Diagnosis of Gestational Diabetes
by Mary Calvagna, MS
If you have a prior history of gestational diabetes or polycystic ovary syndrome, or a family history of diabetes, your doctor may recommend that you undergo glucose testing at your first prenatal visit. If your initial test is negative, you will be tested again later in your pregnancy.
If you are at an average risk of developing gestational diabetes, your doctor will do a screening test between 24-28 weeks of gestation.
There are different tests that can be used to diagnose gestational diabetes. These tests measure the level of glucose in your blood.
Glucose Challenge Test
The 50 gram glucose challenge test is usually done in the morning in your doctor’s office. You will drink a glucose drink that contains 50 grams of glucose. Your blood will be drawn 1 hour later.
Doctors use different screening tests and cutoff values to make a diagnosis. Generally, these values at 1 hour range from 130 mg/dL (7.2 mmol/L) to 140 mg/dL (7.8 mmol/L). If your blood glucose is abnormally high at 1 hour, you will need to take a 3-hour glucose tolerance test to comfirm the diagnosis.
In addition to the above screening tests, additional tests may include:
Gestational diabetes mellitus (GDM). EBSCO DynaMed Plus website. Available at: http://www.dynamed.... Updated June 29, 2017. Accessed September 12, 2017.
Screening and diagnosis of gestational diabetes mellitus. Committee Opinion No. 504. American Congress of Obstetricians and Gynecologists. Obstet Gynecol. 2011;118:751-753.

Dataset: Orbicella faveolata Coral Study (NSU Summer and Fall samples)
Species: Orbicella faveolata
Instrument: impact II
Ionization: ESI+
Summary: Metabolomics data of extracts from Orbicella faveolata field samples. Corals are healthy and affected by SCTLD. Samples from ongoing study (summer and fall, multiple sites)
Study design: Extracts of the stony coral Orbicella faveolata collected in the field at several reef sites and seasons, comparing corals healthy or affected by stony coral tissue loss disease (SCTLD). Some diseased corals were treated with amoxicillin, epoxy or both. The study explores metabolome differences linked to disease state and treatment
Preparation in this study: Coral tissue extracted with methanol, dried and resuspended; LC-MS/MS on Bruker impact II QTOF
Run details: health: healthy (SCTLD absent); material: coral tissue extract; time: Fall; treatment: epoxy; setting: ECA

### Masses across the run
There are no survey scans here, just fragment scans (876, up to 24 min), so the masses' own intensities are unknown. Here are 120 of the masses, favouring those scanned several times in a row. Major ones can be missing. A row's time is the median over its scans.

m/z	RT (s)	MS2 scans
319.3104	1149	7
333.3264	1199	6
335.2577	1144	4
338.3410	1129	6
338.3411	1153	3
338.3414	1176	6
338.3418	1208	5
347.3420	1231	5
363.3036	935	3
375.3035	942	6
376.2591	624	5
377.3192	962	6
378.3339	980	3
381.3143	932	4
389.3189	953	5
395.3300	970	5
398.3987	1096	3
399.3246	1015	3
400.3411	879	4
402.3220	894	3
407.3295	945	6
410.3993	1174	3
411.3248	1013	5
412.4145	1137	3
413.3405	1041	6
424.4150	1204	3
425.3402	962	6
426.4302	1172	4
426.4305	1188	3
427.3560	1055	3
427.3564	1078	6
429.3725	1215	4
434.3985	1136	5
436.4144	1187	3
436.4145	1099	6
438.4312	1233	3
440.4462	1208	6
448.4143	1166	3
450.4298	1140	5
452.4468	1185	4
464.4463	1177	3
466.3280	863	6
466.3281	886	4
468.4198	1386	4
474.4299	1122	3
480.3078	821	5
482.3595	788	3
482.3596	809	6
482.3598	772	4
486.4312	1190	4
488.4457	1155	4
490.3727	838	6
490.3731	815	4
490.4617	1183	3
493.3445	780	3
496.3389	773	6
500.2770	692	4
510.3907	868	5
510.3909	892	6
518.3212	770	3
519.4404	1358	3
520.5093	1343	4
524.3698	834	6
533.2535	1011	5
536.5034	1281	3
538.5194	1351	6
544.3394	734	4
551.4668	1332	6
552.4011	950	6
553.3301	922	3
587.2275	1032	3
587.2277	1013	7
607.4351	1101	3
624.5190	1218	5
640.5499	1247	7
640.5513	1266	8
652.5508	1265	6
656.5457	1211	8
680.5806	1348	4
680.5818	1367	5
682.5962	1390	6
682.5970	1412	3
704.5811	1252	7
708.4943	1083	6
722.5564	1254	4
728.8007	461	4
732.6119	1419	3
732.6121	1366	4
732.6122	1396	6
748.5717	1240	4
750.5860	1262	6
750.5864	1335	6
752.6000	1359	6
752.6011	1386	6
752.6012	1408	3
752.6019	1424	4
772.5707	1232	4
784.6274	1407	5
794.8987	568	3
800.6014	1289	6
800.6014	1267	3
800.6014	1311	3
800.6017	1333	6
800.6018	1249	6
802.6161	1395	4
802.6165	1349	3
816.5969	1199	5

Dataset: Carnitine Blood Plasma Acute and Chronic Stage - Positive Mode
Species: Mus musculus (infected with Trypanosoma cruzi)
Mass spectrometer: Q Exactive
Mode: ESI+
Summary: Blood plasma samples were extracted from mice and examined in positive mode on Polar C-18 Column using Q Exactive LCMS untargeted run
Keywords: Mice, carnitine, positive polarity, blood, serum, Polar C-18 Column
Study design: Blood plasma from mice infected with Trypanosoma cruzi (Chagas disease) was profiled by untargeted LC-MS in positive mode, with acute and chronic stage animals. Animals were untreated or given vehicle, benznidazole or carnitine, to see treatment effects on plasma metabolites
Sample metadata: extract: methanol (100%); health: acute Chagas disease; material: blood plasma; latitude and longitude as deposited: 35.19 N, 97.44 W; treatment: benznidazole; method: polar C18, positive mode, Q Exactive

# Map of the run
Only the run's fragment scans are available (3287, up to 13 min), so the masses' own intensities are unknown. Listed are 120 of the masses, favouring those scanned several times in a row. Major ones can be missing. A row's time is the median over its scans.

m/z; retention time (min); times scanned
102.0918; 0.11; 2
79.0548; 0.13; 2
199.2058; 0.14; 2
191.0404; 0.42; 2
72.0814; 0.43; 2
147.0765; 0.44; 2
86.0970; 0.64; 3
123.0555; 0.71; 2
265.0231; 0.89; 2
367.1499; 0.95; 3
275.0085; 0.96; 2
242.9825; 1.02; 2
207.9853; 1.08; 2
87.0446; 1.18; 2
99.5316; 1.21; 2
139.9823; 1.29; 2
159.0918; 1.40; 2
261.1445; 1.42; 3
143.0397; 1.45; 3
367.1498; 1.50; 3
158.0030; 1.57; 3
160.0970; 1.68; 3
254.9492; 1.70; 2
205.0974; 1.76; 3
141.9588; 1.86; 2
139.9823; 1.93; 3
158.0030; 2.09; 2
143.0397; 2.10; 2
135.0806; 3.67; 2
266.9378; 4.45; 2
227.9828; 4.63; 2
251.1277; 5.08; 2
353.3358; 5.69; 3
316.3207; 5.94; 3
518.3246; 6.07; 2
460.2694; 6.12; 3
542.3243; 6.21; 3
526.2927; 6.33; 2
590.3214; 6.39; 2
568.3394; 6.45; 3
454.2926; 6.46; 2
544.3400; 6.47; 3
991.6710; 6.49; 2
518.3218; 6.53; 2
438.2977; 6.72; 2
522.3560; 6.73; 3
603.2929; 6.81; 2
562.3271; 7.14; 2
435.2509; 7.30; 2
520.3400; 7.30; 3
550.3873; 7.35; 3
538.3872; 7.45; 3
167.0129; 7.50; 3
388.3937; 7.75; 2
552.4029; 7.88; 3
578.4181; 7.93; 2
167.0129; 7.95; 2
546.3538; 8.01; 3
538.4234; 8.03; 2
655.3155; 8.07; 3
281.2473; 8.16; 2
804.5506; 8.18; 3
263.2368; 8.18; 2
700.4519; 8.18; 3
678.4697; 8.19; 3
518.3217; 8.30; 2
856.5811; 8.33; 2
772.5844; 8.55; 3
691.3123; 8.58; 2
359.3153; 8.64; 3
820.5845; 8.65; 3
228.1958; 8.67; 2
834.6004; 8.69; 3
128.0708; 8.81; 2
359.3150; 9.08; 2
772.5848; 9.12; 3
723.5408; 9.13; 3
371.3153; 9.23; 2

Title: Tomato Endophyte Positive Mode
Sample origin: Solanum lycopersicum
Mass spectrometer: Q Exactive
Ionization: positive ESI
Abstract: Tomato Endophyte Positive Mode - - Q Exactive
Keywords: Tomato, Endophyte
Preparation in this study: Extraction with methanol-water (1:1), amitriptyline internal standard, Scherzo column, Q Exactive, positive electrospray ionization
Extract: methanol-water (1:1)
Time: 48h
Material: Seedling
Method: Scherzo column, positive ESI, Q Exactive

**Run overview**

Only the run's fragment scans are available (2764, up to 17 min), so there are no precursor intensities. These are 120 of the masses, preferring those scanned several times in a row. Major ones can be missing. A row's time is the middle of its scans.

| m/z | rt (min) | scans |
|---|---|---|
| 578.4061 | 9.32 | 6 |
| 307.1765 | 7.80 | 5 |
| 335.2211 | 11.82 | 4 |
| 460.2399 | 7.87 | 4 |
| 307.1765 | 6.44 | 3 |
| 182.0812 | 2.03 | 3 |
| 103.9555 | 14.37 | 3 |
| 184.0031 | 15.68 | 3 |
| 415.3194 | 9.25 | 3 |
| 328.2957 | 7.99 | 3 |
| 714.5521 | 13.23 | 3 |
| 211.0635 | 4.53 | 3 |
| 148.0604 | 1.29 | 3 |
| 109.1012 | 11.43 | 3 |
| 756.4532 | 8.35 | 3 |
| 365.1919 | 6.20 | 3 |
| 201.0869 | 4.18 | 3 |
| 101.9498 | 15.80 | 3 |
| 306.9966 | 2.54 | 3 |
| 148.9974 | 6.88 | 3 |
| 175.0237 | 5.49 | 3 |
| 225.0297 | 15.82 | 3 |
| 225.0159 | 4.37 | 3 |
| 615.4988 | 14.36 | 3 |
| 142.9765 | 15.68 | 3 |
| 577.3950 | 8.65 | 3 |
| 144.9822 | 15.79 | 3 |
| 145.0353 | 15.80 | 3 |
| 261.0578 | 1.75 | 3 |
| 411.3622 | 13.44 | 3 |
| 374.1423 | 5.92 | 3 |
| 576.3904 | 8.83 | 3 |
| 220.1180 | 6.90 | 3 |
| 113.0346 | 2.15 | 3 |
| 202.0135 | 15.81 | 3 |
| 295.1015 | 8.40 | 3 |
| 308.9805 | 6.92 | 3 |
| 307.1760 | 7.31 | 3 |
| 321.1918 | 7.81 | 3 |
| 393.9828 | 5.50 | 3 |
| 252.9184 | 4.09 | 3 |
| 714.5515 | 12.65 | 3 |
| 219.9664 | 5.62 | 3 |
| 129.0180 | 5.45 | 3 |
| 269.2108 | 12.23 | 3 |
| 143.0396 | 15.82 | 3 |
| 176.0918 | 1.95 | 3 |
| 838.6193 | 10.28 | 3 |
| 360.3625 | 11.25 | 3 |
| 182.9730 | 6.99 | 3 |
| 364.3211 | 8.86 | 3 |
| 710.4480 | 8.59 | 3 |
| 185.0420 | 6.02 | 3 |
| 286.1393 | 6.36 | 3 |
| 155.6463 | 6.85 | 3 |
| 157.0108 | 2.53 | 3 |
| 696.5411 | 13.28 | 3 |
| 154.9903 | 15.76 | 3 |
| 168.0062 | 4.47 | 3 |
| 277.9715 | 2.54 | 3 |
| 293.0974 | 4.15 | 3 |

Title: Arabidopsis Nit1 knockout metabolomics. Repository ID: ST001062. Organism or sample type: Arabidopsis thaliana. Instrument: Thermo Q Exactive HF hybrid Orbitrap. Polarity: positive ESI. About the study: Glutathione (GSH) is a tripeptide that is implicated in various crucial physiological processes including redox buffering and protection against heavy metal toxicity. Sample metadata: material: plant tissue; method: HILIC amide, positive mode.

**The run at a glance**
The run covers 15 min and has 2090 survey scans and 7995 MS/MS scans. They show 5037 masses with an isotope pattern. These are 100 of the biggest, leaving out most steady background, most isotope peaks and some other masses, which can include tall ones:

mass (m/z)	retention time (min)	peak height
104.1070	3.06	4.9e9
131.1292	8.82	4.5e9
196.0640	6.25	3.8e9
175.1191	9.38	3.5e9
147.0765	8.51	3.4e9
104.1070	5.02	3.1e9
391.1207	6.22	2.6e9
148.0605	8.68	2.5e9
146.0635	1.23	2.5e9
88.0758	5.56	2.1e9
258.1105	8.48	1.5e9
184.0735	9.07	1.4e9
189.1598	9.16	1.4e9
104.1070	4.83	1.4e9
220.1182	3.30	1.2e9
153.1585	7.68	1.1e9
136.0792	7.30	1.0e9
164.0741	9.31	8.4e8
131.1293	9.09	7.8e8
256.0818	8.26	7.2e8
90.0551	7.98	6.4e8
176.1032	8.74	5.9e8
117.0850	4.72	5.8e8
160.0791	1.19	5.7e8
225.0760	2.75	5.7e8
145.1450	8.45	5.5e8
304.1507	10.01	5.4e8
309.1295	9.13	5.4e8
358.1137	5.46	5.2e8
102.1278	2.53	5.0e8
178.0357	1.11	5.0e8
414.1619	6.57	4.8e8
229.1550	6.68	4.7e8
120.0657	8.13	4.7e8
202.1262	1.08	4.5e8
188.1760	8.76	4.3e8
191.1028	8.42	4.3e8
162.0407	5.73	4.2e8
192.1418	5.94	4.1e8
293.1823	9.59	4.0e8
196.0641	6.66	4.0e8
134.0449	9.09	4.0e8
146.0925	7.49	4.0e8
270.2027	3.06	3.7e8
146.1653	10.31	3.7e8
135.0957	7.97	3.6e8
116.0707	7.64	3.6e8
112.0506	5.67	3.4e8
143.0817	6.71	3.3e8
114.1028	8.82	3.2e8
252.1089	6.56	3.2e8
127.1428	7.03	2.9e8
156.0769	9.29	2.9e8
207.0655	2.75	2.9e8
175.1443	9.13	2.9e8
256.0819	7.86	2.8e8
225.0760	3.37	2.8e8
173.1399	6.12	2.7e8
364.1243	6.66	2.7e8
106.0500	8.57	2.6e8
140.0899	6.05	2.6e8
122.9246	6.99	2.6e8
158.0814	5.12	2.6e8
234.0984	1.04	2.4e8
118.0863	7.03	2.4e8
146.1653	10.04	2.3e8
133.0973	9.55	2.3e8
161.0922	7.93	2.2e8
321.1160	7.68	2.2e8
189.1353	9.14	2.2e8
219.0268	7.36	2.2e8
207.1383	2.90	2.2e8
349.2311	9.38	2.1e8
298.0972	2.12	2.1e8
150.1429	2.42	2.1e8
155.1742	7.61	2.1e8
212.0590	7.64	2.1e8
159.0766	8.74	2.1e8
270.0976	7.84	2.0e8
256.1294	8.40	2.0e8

What I need to know about gestational diabetes. National Institute of Diabetes and Digestive and Kidney Diseases website. Available at: https://www.niddk.nih.gov/health-information/diabetes/types/gestational#7. Accessed September 12, 2017.
Last reviewed September 2018 by EBSCO Medical Review Board Beverly Siegal, MD, FACOG
Last Updated: 9/17/2014
EBSCO Information Services is fully accredited by URAC. URAC is an independent, nonprofit health care accrediting organization dedicated to promoting health care quality through accreditation, certification and commendation.
This content is reviewed regularly and is updated when new and relevant evidence is made available. This information is neither intended nor implied to be a substitute for professional medical advice. Always seek the advice of your physician or other qualified health provider prior to starting any new treatment or with questions regarding a medical condition.
To send comments or feedback to our Editorial Team regarding the content please email us at firstname.lastname@example.org. Our Health Library Support team will respond to your email request within 2 business days.